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What are Interfaces in TypeScript, and When Should you use Them

Joe PreviteJoe Previte

Interfaces: one of the most used types in everyday TypeScript. Knowing what it is and how to use it is important to becoming a proficient TypeScript developer and writing production-ready code.

By learning what they are and how to use them in the real world, you’ll be able to start contributing to TypeScript codebases much faster. You might even learn a trick or two to show off to a friend!

Show me the code

If you want to jump straight into code examples, take a look at these TypeScript playground links:

Interfaces Explained using Twitter

When I learn something new, I always try to connect it to something I already know. That way, it’s easier for my brain to remember it.

Let’s try to understand Interfaces using something we’re all familiar with: tweets.

What is a tweet exactly? Well, it’s a social media post that may contain text and/or images/videos. When we look at how tweets are represented as data according to the Twitter API spec, they look something like this:

  "id": "1212092628029698048",
  "text": "We believe the best future version of our API will come from building it with YOU. Here’s to another great year with everyone who builds on the Twitter platform. We can’t wait to continue working with you in the new year.",
  "referenced_tweets": [
      "type": "replied_to",
      "id": "1212092627178287104"
  "author_id": "2244994945",
  "public_metrics": {
    "retweet_count": 8,
    "reply_count": 2,
    "like_count": 40,
    "quote_count": 1
  "lang": "en",
  "created_at": "2019-12-31T19:26:16.000Z",
  "source": "Twitter Web App",
  "in_reply_to_user_id": "2244994945",
  "attachments": {
    "media_keys": ["16_1211797899316740096"]

NOTE: this structure has been slimmed down for the purpose of the explanation. See the Twitter API tweet object to see all properties on the tweet object.

Okay, so what’s an interface? It’s a way to describe the shape of a data structure. In this case, we can represent "public_metrics" as an interface called PublicMetrics:

interface PublicMetrics {
  retweet_count: number;
  reply_count: number;
  like_count: number;
  quote_count: number;

You can view here on the TypeScript Playground.

As you can see, the interface lets you know the shape of the structure. With PublicMetrics, we know it has four properties which are all of type number. Very helpful when receiving this information from an API and then displaying it on the frontend.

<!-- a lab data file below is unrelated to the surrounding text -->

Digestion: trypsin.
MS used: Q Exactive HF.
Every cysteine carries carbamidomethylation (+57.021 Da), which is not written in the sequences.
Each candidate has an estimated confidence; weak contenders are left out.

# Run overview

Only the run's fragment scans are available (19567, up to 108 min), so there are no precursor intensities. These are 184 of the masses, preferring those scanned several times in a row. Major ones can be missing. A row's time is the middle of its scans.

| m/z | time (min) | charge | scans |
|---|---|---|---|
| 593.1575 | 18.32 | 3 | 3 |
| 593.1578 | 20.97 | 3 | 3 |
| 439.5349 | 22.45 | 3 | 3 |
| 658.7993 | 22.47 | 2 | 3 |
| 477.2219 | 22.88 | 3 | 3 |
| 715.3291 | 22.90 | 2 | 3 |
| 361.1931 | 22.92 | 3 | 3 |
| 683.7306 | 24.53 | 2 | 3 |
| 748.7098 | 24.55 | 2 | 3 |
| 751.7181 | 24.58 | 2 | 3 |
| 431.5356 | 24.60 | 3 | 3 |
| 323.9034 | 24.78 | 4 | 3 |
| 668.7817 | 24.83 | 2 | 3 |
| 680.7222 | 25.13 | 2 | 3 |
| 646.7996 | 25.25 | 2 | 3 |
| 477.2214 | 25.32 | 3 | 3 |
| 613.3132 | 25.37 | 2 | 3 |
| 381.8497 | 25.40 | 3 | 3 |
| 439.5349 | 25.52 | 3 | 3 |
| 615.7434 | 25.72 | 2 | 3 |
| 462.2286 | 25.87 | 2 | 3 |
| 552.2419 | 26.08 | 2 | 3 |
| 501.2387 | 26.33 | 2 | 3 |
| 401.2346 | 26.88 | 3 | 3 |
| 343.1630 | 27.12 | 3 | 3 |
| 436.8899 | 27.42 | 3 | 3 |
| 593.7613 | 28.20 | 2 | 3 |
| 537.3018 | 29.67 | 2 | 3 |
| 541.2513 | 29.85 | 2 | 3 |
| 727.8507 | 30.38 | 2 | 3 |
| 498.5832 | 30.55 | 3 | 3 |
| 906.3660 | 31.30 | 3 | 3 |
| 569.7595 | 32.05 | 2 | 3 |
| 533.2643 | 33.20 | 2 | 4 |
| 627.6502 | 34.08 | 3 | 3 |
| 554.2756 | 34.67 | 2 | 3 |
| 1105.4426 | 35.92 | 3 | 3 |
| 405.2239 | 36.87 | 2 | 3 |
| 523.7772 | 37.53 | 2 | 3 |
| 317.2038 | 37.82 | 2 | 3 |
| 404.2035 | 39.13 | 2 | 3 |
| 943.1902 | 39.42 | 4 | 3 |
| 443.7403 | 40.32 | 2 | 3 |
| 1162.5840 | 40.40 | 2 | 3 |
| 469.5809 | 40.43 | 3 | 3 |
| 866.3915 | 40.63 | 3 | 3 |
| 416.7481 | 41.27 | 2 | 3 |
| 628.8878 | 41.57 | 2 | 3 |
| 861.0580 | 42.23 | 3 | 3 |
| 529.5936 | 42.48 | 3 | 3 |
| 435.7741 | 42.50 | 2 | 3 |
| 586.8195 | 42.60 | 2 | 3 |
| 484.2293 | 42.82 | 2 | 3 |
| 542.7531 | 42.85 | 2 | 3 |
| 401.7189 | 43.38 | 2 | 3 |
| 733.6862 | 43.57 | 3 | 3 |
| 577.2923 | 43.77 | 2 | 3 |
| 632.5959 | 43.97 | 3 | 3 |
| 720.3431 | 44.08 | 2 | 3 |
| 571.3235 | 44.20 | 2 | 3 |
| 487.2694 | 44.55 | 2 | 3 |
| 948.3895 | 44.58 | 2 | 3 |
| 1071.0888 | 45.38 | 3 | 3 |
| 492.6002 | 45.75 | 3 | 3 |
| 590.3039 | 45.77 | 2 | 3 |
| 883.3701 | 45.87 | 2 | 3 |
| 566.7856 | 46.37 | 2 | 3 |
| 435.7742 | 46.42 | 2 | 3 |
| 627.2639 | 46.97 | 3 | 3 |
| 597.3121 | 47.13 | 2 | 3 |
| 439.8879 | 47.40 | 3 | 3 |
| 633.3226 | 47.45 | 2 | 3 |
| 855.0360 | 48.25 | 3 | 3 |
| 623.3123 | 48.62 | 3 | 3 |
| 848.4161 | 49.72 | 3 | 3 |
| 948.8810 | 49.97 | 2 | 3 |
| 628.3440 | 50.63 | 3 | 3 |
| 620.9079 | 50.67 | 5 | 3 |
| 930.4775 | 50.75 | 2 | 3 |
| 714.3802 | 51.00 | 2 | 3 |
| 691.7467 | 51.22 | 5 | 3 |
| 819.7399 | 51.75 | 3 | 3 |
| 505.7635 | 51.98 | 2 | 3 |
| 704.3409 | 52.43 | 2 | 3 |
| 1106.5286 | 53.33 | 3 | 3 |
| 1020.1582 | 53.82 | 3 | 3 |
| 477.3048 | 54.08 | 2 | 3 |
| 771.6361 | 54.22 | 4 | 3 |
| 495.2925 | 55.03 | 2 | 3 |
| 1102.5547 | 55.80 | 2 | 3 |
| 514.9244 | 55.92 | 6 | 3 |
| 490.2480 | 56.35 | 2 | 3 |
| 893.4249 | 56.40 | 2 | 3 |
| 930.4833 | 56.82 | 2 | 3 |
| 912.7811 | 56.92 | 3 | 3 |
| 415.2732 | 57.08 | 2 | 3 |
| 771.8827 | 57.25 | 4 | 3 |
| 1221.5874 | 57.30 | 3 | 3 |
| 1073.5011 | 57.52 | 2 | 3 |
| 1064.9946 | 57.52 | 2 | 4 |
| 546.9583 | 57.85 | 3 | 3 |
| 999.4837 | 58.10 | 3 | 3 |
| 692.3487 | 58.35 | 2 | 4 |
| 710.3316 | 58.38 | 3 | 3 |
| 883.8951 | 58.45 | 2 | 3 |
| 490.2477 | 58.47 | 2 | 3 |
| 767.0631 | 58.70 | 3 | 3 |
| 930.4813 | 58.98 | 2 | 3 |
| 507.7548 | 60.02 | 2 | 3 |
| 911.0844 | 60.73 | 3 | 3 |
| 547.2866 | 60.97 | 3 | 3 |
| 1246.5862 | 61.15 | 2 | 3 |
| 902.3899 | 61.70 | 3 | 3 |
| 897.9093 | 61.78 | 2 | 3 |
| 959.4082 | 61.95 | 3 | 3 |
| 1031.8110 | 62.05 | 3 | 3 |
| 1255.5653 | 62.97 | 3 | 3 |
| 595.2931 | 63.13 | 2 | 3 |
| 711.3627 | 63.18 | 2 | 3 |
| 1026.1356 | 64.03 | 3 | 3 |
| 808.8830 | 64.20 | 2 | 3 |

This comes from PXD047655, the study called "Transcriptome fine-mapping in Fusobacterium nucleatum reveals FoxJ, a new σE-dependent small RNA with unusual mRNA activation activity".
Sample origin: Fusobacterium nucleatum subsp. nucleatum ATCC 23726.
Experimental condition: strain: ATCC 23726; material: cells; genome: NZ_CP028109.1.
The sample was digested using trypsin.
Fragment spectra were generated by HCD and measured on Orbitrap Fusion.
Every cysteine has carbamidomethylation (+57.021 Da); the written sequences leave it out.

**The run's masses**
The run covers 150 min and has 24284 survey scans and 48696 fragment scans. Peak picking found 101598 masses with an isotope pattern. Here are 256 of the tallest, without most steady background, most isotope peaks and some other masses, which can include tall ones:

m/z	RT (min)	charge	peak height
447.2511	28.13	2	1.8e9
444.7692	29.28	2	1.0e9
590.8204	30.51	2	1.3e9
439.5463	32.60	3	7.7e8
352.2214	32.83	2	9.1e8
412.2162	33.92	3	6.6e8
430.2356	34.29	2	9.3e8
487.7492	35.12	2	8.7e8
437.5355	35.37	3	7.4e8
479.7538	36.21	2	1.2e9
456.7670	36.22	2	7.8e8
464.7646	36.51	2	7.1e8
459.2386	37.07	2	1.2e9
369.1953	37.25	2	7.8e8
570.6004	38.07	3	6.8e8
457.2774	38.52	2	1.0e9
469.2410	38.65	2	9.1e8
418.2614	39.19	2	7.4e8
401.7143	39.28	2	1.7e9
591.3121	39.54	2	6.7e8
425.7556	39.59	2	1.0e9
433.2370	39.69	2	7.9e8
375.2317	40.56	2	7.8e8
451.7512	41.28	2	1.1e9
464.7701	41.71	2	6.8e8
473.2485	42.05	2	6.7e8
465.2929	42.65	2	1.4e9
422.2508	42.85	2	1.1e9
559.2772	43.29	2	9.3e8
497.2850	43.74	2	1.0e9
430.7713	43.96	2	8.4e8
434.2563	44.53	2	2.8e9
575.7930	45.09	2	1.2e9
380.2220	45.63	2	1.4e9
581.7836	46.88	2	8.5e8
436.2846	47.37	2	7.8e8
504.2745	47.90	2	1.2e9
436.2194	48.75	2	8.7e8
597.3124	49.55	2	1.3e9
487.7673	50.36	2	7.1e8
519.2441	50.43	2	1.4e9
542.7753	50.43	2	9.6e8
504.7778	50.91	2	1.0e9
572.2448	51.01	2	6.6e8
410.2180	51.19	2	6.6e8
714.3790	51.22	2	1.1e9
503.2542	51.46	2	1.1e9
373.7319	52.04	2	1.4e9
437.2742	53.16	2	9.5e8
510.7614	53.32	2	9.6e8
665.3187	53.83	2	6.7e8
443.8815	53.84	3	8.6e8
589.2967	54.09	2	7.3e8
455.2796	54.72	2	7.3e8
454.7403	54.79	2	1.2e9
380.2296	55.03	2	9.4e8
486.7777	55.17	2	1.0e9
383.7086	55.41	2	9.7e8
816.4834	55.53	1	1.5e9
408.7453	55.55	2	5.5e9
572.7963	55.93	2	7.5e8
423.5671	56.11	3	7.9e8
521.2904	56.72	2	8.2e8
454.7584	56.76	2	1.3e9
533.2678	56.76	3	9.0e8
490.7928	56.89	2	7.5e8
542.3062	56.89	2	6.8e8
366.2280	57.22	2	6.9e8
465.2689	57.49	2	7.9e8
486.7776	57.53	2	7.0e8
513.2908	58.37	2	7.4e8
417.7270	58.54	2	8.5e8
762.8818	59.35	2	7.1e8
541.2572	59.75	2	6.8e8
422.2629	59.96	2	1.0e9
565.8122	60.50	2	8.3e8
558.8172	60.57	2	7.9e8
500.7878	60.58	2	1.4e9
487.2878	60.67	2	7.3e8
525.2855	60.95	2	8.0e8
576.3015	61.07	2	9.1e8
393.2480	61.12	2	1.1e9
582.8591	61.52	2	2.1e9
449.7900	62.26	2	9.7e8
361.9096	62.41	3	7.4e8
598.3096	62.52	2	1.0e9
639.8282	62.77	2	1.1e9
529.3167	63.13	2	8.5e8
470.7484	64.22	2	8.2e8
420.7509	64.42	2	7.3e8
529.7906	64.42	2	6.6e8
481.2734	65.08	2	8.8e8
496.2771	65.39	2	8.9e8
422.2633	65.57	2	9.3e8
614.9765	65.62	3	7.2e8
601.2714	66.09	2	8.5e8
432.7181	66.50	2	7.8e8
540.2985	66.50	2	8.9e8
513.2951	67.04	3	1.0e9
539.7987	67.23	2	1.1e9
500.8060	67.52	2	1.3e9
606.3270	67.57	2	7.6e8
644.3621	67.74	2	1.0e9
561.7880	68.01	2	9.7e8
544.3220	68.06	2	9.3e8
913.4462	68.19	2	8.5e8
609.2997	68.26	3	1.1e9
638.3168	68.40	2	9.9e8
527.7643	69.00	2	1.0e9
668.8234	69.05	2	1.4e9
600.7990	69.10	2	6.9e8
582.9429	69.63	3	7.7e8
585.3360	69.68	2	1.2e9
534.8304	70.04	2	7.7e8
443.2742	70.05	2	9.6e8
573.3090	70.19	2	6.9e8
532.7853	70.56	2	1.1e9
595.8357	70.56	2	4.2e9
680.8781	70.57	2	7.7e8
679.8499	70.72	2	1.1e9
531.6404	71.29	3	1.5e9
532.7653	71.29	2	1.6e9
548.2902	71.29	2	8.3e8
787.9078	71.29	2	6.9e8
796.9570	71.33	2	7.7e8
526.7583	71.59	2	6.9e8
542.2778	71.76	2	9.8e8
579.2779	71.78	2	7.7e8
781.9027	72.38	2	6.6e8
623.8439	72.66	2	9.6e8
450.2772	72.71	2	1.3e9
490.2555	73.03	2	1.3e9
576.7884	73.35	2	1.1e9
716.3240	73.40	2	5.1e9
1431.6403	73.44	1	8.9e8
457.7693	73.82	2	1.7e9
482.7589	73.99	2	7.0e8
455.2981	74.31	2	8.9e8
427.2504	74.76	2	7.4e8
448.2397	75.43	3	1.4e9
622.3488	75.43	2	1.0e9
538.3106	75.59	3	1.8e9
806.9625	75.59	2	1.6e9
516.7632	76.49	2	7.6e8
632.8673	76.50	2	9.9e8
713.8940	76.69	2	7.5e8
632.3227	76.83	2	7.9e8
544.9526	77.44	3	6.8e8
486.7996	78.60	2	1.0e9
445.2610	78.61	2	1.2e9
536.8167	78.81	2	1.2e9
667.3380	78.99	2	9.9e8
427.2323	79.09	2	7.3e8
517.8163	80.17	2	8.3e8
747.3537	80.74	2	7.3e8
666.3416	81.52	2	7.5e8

But this isn’t the best example to showcase TypeScript. Why? You’d have to maintain these interfaces on both the client-side and the server-side, so you’d have duplicated types. Instead, there are tools like tRPC that can generate these types from the API for you.

Let’s look at another Twitter-inspired example:

interface TweetInput {
  text: string;
  /** a list of URLs that point to images, videos or gifs. */
  attachments: undefined | string[];

interface Tweet extends TweetInput {
  createdAt: Date;

function createTweet(input: TweetInput): Tweet {
  return {
    text: input.text,
    attachments: input.attachments,
    createdAt: new Date(),

You can view it here on the TypeScript Playground.

As you can see, we can use an interface to define what a function takes in (Parameter Type Annotation) and what it returns (Return Type Annotation).

You can think of Interfaces like contracts. They are used to ensure data structures are used according to their shapes.

You may also notice /** comment */ used in the first interface. That’s a TSDoc comment, which is helpful when you want to give more information about a type. I believe it’s good practice to use them when things might not be obvious. In our case, our team members will know this is not just any string, but URL strings that point to image-like attachments related to the tweet.

Interfaces in the Wild

We’ve discussed hypothetical Interfaces, but now let’s look at some in the wild. What does an Interface in an open source project look like?

Here’s one from a project called code-server which is VS Code for the web:

 * Code flags provided by the user.
export interface UserProvidedCodeArgs {
  "disable-telemetry"?: boolean;
  force?: boolean;
  "user-data-dir"?: string;
  "enable-proposed-api"?: string[];
  "extensions-dir"?: string;
  "builtin-extensions-dir"?: string;
  "install-extension"?: string[];
  "uninstall-extension"?: string[];
  "list-extensions"?: boolean;
  "locate-extension"?: string[];
  "show-versions"?: boolean;
  category?: string;
  "github-auth"?: string;
  "disable-update-check"?: boolean;
  "disable-file-downloads"?: boolean;

You can view it here on the TypeScript Playground or view the source on GitHub here.

These are a list of flags that can be passed to the code-server CLI. As you can see, all of these are optional because they have the ? after each key. This is a great example of an Interface in the wild because:

  • it’s not too complex
  • it uses readable names
  • it has a comment describing what it does

Recommendation: spend five minutes looking for other Interface examples in the code-server codebase until you feel comfortable knowing what they are and how they’re used.


For more in-depth info on interfaces, take a look at the TypeScript handbook section here. I also want to give a shout-out to Ryan Waits for the inspiration. When he was teaching others Solidity, he used real-world examples like tweets and that’s where this idea originated.


As we saw today, Interfaces are used to describe the shape of things. We used some hypothetical examples in the context of Twitter. Then we dove into the wild west of open source on GitHub and looked at a real-world example in a popular open source project.

Play around with Interfaces and get comfortable with them. They’re a great tool for writing production-ready TypeScript, and one you want to be familiar with.